‘Evil, just evil’ says family members of mother killed by husband in front of daughter during sentencing

A Louisville man will spend the next 55 years in prison after murdering his wife

JEFFERSONVILLE, Ind. (WAVE) - A Louisville man will spend the next 55 years in prison after murdering his wife last year, in front of their teenage daughter.

Marial Wel was sentenced in Clark County Tuesday afternoon for the death of Josephine Amon in January of 2018.

WAVE 3 news southern Indiana reporter Rachael Krause was in the courtroom for their children’s emotional testimony as their father was sentenced.

'You did that out of hatred’, said Wel and Amon’s 14-year-old daughter, testifying to the judge Tuesday about why she wants to see her father spend the rest of his life in prison for her mother’s murder. The girl watched as Wel shot and killed her mother, a horrific memory for her still all these months later.

“Everything that happened, it replays in my head over and over,” she said in court. “He deserves to be in jail.”

“It’s a horrific tragedy. But again, we were able to get justice for this victim today and get her killer convicted of murder and sent to prison for the rest of his life,” said Clark County Prosecutor Jeremy Mull.

Wel plead guilty to Amon’s murder in April. He told the judge Tuesday he didn’t know he’d killed her until his daughter told him. Speaking quietly inside the courtroom, Wel told the judge he believed he did what he did because of mental health issues he’d suffered while witnessing family members and others killed in Sudan before fleeing the country and moving to the US.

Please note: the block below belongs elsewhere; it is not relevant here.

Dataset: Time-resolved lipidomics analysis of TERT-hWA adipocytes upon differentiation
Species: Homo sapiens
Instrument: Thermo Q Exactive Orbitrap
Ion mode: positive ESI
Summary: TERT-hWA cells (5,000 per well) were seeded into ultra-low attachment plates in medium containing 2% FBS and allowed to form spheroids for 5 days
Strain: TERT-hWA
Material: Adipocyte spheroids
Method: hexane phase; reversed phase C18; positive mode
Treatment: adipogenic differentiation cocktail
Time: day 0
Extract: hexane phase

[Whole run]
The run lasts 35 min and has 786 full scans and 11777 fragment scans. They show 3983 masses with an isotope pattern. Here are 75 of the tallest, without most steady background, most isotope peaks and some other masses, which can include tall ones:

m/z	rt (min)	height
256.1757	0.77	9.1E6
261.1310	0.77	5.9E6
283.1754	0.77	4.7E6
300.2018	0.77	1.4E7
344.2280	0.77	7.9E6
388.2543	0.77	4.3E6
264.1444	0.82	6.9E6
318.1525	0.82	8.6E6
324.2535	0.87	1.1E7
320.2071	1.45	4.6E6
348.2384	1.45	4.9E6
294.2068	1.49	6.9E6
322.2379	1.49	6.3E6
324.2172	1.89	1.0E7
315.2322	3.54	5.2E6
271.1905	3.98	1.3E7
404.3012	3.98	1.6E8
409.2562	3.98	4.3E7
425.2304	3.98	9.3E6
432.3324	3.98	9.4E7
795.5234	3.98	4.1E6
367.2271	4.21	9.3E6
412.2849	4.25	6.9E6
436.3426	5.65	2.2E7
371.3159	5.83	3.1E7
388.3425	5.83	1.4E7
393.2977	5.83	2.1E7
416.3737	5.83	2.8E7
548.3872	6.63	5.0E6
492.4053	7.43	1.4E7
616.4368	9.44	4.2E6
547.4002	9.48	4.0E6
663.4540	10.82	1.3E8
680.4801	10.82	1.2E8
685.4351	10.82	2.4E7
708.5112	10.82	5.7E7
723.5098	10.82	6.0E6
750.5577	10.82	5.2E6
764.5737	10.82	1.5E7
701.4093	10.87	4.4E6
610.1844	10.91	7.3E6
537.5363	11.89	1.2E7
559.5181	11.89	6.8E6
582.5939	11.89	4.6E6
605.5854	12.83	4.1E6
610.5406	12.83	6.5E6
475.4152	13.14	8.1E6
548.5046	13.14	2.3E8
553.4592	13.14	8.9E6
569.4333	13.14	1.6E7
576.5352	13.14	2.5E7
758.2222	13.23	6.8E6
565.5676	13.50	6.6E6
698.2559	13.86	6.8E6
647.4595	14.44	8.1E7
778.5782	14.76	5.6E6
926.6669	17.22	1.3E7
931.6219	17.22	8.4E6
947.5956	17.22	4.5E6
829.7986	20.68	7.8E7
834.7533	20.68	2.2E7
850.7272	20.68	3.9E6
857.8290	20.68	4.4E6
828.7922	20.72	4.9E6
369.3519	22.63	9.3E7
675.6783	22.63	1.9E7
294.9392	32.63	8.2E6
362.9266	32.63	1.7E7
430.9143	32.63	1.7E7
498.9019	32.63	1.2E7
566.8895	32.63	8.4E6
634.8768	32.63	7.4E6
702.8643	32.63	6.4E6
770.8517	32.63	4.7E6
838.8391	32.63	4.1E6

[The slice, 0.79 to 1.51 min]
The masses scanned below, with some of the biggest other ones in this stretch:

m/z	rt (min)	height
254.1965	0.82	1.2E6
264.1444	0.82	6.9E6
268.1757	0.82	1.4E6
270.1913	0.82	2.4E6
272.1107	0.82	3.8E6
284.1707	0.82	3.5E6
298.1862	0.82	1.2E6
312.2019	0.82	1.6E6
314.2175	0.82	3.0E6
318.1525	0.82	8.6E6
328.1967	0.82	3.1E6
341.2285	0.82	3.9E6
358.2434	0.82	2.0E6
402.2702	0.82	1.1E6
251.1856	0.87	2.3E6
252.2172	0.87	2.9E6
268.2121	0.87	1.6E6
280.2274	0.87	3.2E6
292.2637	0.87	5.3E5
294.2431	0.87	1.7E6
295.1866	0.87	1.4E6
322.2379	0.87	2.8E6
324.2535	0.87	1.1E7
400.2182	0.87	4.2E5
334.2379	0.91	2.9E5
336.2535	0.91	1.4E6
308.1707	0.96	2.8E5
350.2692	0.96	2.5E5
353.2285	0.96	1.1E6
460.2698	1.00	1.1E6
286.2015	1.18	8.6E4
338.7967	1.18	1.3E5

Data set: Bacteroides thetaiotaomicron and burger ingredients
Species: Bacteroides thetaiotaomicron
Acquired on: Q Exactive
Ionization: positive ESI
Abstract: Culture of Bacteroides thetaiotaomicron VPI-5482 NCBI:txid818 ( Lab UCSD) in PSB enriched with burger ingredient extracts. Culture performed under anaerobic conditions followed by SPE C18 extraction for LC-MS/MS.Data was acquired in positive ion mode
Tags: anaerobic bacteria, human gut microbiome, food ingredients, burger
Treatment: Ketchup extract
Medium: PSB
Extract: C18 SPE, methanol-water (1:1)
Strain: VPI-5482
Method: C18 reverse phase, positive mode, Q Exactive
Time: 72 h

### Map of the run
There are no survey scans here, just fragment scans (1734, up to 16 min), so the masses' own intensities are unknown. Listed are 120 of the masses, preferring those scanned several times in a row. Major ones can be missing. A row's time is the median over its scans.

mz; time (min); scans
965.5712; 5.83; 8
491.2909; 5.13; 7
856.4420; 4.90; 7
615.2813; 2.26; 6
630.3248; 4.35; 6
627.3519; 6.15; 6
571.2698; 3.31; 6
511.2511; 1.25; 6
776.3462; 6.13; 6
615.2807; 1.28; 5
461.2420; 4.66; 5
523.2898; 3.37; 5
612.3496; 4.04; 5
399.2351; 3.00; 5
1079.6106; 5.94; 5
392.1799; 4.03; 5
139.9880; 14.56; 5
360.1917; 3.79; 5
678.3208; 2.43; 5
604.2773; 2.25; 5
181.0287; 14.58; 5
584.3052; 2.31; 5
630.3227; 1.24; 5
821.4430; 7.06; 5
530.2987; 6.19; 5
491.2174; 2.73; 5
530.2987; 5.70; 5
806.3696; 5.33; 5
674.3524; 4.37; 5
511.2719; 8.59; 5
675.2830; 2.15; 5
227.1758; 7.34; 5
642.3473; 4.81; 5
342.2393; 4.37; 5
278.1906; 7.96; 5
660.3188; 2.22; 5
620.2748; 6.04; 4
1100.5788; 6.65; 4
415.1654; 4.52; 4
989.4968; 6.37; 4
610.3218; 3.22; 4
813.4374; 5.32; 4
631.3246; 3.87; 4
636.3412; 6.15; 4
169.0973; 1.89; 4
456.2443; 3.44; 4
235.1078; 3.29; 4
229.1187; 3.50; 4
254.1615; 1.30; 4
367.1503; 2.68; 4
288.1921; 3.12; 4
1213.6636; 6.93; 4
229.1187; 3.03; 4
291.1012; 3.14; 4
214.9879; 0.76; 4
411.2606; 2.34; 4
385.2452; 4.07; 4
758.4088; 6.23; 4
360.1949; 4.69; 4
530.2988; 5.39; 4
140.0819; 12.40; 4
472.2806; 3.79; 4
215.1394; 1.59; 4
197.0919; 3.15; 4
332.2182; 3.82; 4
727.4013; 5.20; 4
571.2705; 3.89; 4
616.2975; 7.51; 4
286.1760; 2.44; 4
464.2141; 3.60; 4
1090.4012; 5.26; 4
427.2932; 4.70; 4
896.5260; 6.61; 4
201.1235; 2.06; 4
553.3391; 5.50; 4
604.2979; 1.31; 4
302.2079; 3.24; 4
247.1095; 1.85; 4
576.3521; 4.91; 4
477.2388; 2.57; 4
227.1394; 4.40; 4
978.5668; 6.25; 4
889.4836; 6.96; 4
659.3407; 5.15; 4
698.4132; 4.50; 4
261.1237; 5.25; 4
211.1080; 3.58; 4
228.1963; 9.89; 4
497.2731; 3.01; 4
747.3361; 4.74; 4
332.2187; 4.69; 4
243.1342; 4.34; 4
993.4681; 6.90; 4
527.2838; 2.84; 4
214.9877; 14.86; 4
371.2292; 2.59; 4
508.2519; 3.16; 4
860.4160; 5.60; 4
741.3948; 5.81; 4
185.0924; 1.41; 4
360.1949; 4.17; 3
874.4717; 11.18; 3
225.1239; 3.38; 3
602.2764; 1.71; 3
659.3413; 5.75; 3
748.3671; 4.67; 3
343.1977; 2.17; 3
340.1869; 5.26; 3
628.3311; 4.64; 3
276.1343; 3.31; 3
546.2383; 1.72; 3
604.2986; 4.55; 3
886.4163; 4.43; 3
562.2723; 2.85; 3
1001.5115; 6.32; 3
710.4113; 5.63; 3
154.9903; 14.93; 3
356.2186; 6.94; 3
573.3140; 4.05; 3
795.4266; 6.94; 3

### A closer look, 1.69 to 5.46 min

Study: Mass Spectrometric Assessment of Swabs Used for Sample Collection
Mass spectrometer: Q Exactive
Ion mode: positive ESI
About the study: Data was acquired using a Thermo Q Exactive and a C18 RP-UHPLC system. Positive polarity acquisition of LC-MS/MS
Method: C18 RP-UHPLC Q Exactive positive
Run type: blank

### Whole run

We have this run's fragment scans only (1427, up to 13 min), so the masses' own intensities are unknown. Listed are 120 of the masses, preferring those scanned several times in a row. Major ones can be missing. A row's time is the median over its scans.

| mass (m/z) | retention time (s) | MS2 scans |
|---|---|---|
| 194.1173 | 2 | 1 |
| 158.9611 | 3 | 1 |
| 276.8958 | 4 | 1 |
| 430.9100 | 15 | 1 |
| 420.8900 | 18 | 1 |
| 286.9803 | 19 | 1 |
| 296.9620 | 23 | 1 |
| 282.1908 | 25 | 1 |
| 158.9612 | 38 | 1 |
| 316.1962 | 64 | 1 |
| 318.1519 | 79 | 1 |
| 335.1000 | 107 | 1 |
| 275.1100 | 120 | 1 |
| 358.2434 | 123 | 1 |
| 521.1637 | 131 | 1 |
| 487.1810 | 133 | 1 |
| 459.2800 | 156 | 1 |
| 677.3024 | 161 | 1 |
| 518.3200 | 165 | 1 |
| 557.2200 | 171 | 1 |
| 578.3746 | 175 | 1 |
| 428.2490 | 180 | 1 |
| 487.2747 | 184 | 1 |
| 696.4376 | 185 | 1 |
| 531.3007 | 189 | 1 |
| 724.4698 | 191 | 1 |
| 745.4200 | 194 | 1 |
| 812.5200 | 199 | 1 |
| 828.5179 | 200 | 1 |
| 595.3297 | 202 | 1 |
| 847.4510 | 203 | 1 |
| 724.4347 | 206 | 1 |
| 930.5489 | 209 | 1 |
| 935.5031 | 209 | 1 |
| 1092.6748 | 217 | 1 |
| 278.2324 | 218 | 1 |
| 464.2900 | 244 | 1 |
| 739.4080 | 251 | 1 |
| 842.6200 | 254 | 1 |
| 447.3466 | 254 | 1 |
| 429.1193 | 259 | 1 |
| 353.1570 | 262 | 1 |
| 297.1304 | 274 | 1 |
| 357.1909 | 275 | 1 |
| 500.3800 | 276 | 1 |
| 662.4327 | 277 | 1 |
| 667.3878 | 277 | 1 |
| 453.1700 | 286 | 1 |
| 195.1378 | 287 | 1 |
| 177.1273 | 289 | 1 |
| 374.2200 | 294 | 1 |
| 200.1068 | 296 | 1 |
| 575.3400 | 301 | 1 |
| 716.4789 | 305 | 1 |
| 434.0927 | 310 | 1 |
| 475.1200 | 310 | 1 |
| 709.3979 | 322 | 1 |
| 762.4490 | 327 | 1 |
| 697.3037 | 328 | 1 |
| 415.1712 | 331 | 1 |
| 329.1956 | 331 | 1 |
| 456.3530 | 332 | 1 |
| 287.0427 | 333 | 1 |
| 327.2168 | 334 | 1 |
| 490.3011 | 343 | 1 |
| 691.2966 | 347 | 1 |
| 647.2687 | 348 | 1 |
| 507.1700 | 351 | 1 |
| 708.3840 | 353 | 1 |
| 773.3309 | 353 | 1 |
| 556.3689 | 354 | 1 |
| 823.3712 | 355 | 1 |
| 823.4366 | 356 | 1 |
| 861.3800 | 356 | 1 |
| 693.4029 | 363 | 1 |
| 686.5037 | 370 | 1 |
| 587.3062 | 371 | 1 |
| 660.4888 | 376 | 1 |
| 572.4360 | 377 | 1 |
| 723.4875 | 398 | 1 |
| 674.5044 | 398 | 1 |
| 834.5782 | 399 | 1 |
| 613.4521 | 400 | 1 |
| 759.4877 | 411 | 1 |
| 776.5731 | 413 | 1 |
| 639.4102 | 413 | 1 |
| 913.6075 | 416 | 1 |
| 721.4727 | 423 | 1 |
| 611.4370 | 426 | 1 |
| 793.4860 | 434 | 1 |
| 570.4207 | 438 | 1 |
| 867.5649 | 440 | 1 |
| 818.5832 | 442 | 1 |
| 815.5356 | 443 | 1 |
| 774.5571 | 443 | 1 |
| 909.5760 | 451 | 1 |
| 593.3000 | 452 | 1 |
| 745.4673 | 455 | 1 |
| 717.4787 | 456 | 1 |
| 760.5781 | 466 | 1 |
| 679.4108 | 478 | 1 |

In exchange for Wel’s guilty plea, Mull said they dropped the firearms enhancement to Wel's murder charge, ensuring a conviction and letting their family avoid the pain of a trial.

Amon’s father, Michael Kalakon, said they’re glad Wel will be locked up, but wish Wel’s punishment was stronger.

"Marial should get more than 55 [years] because if the murder, to kill someone at least is ranging between 45 to 65 [years] and carrying gun, he should get charges for gun in addition to the killing,” Kalakon said. "But I’m not really pleased that he was not charged for carrying illegal gun.”

Amon’s family told the judge what Wel did was “evil, just evil,” calling for him to spend life in prison after killing such a good person and mother. Mull asked the judge for the maximum possible for Wel in the case and received it in the form of a 55 year sentence.

Wel had been living in the US as a resident, not a citizen, after fleeing Sudan but with this murder conviction, he won’t be able to stay once his sentence is completed.

“What this conviction will ensure is that a deportation hold will be put upon him and if he ever gets out of prison, when he’s in his 80s or 90s, certainly he would be deported back to Sudan at that time and not in the community,” Mull said.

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